- My family has crackers (filled with paperhats, toys and jokes and you pull both ends until they pop!) on Christmas that we open by holding the end of one cracker and pulling your neighbor's end. We wear the hats that come in the crackers until the end of the Queen's Christmas Broadcast. The cracker was designed by Thomas J. Smith in London in 1847. You cannot fly or send these home as they are considered explosives.
- England is a Christian country. Families go to midnight mass or to church on Christmas morning to celebrate the birth of Christ and many churches hold carol services.
- Most families eat their Christmas dinner in the early afternoon and have a light meal in the evening on Christmas.
- A Christmas meal usually consists of roast turkey, roast potatoes, Brussels sprouts, gravy, cranberries and bread sauce. Afterwards they will have Christmas pudding and mince pies.
- They don't say "Happy Holidays" here, they say "Merry Christmas".
- They send Christmas cards which were commission by Sir Henry Cole in London in 1843 which came to America in 1875.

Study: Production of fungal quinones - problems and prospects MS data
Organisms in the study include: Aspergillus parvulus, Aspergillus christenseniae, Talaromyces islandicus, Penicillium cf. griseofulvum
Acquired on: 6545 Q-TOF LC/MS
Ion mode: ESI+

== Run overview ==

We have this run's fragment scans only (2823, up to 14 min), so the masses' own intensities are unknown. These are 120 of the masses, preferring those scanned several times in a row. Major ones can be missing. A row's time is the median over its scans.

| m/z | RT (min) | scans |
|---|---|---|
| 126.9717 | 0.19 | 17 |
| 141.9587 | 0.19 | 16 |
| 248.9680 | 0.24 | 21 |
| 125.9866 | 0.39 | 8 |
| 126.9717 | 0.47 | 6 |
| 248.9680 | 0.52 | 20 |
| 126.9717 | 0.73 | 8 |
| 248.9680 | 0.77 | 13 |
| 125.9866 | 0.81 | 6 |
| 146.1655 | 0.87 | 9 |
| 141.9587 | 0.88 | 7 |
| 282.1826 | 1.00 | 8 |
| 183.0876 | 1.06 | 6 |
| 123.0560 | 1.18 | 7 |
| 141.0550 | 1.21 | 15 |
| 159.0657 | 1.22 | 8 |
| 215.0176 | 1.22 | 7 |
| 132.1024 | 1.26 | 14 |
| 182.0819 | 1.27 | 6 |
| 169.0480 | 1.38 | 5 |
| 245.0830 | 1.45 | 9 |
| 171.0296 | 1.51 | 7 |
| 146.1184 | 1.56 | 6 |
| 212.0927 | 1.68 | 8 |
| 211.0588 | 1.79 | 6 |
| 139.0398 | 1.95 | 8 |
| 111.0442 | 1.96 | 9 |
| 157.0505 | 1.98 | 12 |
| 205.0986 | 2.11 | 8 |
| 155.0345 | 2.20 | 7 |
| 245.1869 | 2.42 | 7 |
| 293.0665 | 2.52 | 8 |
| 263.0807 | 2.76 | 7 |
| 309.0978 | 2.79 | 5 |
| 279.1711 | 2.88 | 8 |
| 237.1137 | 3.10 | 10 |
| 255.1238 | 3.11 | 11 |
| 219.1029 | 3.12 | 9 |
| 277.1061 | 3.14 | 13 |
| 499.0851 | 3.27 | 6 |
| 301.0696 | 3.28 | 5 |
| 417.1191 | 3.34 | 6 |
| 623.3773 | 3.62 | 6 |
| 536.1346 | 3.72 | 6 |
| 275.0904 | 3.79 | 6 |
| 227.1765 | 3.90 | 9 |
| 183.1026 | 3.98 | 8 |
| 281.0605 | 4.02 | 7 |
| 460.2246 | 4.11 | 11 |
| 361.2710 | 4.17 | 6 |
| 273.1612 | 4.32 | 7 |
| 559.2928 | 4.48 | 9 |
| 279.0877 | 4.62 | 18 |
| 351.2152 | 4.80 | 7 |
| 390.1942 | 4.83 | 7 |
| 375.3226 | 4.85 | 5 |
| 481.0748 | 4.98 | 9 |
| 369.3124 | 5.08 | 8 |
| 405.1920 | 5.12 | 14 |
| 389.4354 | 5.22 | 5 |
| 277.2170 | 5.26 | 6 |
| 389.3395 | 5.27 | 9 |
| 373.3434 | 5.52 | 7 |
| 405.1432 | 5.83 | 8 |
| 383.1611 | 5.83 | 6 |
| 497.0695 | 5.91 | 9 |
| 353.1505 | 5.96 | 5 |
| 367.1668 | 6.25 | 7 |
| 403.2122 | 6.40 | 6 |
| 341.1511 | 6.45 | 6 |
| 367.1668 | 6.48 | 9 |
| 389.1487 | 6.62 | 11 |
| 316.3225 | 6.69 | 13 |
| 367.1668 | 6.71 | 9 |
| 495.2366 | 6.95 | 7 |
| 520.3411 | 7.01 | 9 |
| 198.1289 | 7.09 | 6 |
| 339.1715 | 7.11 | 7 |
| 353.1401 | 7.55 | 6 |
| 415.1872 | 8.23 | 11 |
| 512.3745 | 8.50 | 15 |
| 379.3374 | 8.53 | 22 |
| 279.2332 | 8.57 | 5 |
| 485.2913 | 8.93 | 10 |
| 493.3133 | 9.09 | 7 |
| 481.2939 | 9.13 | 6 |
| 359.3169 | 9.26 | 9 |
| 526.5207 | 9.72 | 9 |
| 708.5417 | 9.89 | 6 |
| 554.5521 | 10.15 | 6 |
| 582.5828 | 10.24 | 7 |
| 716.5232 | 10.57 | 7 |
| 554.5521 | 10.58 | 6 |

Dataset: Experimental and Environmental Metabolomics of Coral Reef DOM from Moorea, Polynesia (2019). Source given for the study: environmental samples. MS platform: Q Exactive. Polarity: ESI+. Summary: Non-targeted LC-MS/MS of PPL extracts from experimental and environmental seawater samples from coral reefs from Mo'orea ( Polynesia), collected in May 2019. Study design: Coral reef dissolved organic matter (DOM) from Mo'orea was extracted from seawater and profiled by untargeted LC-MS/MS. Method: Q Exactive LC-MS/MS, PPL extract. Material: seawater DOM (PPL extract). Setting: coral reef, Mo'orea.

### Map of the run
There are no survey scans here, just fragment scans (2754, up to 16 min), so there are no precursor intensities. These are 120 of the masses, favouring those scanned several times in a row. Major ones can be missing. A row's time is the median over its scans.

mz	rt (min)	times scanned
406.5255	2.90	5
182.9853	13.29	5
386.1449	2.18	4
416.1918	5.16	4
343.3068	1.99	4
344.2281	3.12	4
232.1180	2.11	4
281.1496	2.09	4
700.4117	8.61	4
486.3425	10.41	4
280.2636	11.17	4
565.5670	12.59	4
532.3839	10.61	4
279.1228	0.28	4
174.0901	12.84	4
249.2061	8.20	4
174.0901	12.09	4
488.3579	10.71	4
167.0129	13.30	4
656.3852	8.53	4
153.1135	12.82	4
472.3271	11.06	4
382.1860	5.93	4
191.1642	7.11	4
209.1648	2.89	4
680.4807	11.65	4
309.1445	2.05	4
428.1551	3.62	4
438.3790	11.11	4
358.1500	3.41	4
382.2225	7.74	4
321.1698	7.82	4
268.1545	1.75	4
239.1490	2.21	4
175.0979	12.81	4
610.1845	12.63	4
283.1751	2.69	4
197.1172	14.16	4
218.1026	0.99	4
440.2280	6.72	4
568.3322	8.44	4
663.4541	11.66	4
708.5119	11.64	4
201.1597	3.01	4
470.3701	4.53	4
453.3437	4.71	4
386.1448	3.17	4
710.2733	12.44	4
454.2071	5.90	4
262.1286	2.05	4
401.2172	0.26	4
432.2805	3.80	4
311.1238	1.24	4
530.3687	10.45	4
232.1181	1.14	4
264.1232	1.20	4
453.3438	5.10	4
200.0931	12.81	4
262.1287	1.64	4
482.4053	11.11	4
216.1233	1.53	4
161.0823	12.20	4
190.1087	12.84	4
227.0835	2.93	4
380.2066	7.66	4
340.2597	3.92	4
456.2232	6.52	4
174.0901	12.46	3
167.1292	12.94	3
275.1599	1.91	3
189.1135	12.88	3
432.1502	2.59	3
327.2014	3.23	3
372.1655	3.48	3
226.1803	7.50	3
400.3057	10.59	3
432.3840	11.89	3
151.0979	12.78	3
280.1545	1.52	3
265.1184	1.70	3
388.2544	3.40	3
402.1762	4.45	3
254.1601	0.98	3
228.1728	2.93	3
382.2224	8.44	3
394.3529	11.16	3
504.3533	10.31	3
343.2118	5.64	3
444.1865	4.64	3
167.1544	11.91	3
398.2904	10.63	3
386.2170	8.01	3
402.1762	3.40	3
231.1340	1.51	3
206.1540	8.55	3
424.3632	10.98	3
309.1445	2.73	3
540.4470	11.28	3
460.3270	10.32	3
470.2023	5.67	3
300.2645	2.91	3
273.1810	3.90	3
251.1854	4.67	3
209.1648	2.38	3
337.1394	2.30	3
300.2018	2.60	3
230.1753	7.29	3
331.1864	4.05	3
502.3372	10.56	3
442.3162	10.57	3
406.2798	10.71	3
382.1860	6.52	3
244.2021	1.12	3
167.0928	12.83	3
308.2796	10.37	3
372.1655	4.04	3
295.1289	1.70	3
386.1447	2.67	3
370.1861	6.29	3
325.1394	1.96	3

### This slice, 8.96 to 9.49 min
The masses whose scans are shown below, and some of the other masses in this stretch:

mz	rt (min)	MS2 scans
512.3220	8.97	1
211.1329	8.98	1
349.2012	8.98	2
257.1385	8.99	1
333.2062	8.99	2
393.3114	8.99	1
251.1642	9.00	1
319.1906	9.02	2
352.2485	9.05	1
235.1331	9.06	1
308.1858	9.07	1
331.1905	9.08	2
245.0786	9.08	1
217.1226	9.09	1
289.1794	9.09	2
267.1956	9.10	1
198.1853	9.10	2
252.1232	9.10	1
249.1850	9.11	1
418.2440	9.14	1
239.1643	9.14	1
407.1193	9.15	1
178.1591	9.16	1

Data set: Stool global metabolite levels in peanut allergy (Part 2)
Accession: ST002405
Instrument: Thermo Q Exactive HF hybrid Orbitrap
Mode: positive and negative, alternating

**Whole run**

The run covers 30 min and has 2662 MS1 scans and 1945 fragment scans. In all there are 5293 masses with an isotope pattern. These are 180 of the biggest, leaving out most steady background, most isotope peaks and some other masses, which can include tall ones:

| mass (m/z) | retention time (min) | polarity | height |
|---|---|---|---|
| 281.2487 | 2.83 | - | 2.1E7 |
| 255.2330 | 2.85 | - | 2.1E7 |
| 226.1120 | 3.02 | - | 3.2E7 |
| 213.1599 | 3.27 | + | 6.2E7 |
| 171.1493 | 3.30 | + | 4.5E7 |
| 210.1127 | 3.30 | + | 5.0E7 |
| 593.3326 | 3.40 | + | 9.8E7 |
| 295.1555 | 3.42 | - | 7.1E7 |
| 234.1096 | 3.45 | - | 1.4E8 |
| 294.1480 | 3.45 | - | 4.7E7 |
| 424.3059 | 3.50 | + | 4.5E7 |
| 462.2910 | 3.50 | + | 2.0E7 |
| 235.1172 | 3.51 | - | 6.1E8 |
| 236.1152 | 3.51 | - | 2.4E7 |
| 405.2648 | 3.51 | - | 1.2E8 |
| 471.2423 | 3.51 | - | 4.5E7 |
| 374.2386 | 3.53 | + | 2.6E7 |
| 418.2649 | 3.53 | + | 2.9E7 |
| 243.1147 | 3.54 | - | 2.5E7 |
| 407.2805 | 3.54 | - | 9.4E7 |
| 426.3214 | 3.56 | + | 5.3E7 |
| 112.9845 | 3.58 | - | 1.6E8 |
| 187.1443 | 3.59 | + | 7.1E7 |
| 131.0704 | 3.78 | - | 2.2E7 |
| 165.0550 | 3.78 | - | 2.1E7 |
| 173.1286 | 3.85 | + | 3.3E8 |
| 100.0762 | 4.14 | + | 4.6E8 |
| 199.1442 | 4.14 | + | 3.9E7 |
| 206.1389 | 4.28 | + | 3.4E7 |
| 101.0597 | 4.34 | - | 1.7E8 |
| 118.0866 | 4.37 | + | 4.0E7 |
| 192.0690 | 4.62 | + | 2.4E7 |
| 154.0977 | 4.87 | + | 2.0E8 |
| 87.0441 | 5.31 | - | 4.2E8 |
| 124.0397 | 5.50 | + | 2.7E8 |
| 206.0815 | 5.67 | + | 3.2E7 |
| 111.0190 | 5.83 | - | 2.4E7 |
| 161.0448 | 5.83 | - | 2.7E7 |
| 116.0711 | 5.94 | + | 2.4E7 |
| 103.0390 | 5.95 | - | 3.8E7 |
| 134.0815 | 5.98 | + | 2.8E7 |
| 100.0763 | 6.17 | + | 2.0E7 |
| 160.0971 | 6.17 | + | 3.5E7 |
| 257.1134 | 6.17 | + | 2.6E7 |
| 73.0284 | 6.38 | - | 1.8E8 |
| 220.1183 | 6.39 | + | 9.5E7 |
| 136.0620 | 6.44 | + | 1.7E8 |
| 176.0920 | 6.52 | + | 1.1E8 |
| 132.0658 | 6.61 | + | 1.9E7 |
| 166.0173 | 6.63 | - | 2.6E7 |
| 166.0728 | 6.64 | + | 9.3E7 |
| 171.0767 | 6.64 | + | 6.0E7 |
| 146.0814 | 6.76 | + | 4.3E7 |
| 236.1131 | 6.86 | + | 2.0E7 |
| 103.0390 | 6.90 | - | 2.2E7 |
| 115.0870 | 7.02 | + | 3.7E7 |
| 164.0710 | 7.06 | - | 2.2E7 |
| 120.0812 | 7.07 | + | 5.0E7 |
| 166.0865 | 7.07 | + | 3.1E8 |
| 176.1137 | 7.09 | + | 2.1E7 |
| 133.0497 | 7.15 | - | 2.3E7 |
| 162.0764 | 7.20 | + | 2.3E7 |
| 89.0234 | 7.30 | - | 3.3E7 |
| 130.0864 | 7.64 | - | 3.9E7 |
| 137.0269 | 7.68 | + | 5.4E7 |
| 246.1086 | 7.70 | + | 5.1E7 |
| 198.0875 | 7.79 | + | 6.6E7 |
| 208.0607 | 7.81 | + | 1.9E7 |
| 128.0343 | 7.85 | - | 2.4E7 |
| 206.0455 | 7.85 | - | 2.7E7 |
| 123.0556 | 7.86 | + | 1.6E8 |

- It is bad luck to have your Christmas tree up past the 5th of January. The Christmas tree comes from 15th century Livonia (Estonia and Latvia). The Christmas tree became popular in England in 1841. Queen Victoria’s husband, Prince Albert, bought one from Germany and it was illustrated in a newspaper with them standing around it with their children. The Christmas Tree in Trafalgar Square is provided by Norway since 1947 to say thank you for the support in WWII.
- They believe in Santa but call him Father Christmas. He wears a red suit but in Victorian and Tudor times he wore a green suit. Father Christmas started creeping up in Victorian times along with cards. The concept of Santa originates from Turkey. The children leave mince pies and brandy for Father Christmas and a carrot for the reindeer.
- Christmas stockings became popular in 1870. Coins are usually found in the bottom of the stockings because Father Christmas used to drop coins down the chimney and the stockings would catch them.
- Christmas Eve Superstitions
o An old wives' tale says that bread baked on Christmas Eve will never go mouldy.
o At midnight, a certain rose slowly opens and re-closes its petals to salute the birthday of Jesus.
o Also at midnight, all the sheep in the fields turn and bow towards the East.
All the Best!
American to Britain